The prevalence of allergic diseases increased during past decades, but has more recently plateaued. Dietary
changes, especially an altered fatty acid consumption of diet, may be contributing to this phenomenon. However, the
results of studies examining this hypothesis remain inconsistent.
This review extends the work previously conducted by Sausenthaler et al. which summarized the literature published up to
2005. The current article includes findings from observational studies investigating the association between dietary fat
intake and allergic diseases and allergic sensitization published after 2005.
In general, the results of these recently published studies are inconclusive, partly conflicting, and do not convincingly
support the notion that dietary intake is related to the onset of allergic diseases and allergic sensitization. However, the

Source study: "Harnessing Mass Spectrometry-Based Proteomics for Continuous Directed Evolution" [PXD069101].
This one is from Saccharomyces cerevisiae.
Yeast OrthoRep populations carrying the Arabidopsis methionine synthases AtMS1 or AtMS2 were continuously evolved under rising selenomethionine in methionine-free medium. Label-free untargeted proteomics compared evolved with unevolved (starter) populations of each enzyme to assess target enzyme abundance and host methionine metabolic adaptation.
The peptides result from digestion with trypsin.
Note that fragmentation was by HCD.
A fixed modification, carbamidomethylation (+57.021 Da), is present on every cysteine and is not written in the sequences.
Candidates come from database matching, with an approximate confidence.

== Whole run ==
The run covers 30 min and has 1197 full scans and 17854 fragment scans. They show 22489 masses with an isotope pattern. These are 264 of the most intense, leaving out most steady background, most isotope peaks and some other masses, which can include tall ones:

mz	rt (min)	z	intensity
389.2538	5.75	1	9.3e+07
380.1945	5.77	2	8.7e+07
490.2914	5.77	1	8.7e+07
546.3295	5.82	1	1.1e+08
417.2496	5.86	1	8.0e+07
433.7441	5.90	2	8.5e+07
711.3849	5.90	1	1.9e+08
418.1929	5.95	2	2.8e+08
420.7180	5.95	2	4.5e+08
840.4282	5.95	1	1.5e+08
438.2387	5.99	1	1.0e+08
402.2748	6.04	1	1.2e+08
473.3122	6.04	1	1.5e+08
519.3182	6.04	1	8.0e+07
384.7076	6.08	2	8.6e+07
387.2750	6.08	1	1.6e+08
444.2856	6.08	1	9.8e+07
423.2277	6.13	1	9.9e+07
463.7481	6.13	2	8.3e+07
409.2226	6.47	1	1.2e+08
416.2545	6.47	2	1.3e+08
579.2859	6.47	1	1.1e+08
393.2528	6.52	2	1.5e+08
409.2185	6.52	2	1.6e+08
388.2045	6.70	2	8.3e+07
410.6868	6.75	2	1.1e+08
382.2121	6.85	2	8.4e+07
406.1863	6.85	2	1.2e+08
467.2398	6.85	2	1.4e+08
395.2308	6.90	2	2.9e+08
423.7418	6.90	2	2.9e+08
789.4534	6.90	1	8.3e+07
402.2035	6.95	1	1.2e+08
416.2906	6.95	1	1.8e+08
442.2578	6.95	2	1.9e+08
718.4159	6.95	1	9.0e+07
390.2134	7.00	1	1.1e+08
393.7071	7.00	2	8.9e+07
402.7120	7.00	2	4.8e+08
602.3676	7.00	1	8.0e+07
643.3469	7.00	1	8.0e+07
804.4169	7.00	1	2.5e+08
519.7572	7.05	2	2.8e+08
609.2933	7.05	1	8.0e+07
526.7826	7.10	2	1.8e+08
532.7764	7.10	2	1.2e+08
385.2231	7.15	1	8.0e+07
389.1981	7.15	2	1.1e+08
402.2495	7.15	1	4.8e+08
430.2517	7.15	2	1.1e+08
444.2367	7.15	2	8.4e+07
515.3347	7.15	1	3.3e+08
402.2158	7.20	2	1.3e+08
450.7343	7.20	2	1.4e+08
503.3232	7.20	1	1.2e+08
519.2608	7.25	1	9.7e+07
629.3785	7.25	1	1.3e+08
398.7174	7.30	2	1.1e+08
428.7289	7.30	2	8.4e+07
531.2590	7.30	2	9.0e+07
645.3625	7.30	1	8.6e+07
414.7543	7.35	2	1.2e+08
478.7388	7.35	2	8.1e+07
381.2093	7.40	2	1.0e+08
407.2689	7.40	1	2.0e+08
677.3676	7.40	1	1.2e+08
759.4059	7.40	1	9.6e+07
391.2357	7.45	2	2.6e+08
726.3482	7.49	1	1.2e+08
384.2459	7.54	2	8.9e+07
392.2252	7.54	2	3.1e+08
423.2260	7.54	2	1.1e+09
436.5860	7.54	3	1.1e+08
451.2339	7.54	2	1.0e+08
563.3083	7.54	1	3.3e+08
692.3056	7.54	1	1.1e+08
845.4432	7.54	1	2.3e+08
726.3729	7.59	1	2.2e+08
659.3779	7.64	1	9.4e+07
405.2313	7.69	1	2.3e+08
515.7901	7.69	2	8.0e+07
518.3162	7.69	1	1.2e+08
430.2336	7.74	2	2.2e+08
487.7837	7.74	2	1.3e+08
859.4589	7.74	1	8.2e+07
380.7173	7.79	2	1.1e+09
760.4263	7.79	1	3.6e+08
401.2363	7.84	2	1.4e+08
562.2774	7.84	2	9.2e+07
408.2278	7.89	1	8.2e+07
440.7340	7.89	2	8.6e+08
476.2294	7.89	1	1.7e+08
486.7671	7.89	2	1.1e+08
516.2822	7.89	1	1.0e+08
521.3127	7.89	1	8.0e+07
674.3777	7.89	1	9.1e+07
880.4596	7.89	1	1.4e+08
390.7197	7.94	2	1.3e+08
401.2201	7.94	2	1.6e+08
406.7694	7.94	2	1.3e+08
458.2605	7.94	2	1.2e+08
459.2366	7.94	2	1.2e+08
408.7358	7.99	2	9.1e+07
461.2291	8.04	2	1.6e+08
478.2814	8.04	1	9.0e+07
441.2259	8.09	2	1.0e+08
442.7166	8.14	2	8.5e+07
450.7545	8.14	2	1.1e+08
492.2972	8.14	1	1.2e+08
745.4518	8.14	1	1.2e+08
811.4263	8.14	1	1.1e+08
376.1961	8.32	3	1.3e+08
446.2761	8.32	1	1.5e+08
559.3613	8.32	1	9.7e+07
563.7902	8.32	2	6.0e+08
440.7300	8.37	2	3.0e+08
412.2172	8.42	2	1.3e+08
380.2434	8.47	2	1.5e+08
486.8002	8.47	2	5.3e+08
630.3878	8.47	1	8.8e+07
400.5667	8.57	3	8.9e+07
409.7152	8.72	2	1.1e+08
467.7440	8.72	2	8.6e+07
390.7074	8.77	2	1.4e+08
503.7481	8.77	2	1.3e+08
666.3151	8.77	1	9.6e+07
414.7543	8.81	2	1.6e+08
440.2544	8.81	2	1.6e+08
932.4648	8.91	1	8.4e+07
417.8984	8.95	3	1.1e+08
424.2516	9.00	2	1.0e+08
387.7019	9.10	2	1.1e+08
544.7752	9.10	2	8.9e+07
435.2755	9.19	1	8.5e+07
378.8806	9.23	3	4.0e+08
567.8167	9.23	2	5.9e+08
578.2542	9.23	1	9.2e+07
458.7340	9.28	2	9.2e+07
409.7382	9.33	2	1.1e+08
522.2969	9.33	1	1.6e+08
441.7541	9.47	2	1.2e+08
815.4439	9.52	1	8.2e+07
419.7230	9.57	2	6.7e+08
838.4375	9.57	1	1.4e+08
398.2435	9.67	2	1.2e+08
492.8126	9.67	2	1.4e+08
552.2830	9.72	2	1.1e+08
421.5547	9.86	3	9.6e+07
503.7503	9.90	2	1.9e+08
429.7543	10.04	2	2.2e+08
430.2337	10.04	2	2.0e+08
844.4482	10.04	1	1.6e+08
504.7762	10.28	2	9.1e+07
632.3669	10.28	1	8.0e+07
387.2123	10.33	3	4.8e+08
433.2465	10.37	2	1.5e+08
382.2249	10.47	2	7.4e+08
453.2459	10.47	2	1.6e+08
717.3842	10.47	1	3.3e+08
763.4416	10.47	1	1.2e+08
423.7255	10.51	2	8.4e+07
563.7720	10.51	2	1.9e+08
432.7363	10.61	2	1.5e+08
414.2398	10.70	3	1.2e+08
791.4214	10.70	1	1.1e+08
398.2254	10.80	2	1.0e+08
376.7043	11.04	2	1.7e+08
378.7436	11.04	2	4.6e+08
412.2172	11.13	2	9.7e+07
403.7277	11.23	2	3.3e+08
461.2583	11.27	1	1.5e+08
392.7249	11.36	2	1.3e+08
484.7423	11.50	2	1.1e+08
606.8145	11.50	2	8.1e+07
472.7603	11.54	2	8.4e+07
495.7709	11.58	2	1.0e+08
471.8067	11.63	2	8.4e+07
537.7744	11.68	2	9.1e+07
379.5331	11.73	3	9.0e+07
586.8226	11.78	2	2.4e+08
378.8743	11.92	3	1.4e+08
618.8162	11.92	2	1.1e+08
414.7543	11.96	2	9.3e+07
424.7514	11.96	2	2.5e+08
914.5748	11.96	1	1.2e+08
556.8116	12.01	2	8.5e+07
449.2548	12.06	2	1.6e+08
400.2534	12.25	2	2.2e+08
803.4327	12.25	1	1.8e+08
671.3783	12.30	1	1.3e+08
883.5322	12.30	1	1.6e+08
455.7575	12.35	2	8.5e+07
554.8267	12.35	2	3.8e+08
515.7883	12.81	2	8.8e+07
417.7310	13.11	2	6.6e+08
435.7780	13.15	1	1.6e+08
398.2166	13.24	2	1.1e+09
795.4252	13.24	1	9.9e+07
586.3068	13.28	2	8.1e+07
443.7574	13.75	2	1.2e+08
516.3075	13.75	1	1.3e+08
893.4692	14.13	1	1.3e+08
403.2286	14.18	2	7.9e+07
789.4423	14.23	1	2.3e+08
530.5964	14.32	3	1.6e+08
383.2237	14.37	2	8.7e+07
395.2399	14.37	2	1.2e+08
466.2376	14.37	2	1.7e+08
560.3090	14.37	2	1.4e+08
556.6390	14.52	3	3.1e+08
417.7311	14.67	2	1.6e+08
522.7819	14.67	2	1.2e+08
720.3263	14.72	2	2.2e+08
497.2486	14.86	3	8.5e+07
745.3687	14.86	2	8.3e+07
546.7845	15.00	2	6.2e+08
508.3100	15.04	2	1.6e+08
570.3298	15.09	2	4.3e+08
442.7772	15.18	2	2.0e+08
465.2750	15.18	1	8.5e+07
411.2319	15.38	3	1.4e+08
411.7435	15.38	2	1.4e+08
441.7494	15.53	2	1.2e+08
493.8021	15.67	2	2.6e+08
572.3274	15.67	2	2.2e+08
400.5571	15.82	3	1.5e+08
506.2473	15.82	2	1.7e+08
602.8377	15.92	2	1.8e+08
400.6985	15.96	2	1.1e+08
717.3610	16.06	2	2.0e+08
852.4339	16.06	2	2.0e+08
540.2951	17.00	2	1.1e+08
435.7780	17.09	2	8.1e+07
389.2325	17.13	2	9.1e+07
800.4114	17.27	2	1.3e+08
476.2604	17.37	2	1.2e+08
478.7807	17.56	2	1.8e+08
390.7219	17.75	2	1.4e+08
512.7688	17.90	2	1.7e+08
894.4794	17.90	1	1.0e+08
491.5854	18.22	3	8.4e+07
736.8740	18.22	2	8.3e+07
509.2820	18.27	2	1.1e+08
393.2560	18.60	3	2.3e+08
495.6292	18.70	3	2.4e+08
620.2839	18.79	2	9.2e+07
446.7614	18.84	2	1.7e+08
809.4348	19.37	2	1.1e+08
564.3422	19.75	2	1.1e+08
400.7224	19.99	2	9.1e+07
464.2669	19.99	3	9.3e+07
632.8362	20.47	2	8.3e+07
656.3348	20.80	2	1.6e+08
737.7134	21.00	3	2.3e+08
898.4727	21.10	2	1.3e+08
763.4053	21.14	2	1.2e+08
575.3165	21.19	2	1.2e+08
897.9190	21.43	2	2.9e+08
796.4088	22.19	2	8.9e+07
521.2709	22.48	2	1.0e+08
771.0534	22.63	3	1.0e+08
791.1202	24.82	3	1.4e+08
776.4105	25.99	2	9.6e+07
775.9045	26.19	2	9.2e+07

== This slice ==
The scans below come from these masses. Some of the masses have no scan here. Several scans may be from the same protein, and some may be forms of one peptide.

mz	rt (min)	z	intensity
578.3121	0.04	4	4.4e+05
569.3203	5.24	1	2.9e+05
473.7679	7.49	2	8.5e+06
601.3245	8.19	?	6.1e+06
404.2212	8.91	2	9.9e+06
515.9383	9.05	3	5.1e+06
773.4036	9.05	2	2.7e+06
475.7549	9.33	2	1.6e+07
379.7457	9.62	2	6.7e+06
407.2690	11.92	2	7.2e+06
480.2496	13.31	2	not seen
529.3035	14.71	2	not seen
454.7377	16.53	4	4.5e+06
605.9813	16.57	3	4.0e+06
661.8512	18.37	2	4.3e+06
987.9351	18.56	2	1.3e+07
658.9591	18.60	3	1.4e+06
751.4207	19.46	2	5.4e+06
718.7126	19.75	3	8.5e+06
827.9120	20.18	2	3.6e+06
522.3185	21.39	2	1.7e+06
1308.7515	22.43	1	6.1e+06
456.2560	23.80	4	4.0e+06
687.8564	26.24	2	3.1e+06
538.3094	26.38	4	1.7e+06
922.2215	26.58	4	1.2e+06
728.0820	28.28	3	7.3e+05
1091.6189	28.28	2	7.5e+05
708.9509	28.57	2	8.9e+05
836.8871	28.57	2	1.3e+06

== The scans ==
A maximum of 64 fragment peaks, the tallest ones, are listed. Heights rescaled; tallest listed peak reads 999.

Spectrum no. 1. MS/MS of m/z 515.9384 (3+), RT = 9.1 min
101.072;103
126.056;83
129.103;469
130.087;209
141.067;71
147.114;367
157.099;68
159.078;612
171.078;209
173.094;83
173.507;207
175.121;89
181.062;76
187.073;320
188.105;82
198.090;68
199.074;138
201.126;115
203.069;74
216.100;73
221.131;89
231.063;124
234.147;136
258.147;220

association between fish consumption and allergic diseases appears most consistent.
We hypothesize that improvement in dietary intake assessment in combination with the measurement of fatty acid composition
in tissues, while considering the genetic co-effects of the FADS genes, may lead to a better understanding of the
underlying mechanisms regulating the associations between food intake and allergies. Dietary recommendations could
thus be improved, leading to a better prevention of allergic diseases. Future studies should aim to identify the role of
dietary intake and genetic determinants of fatty acid metabolism on the development of allergic diseases.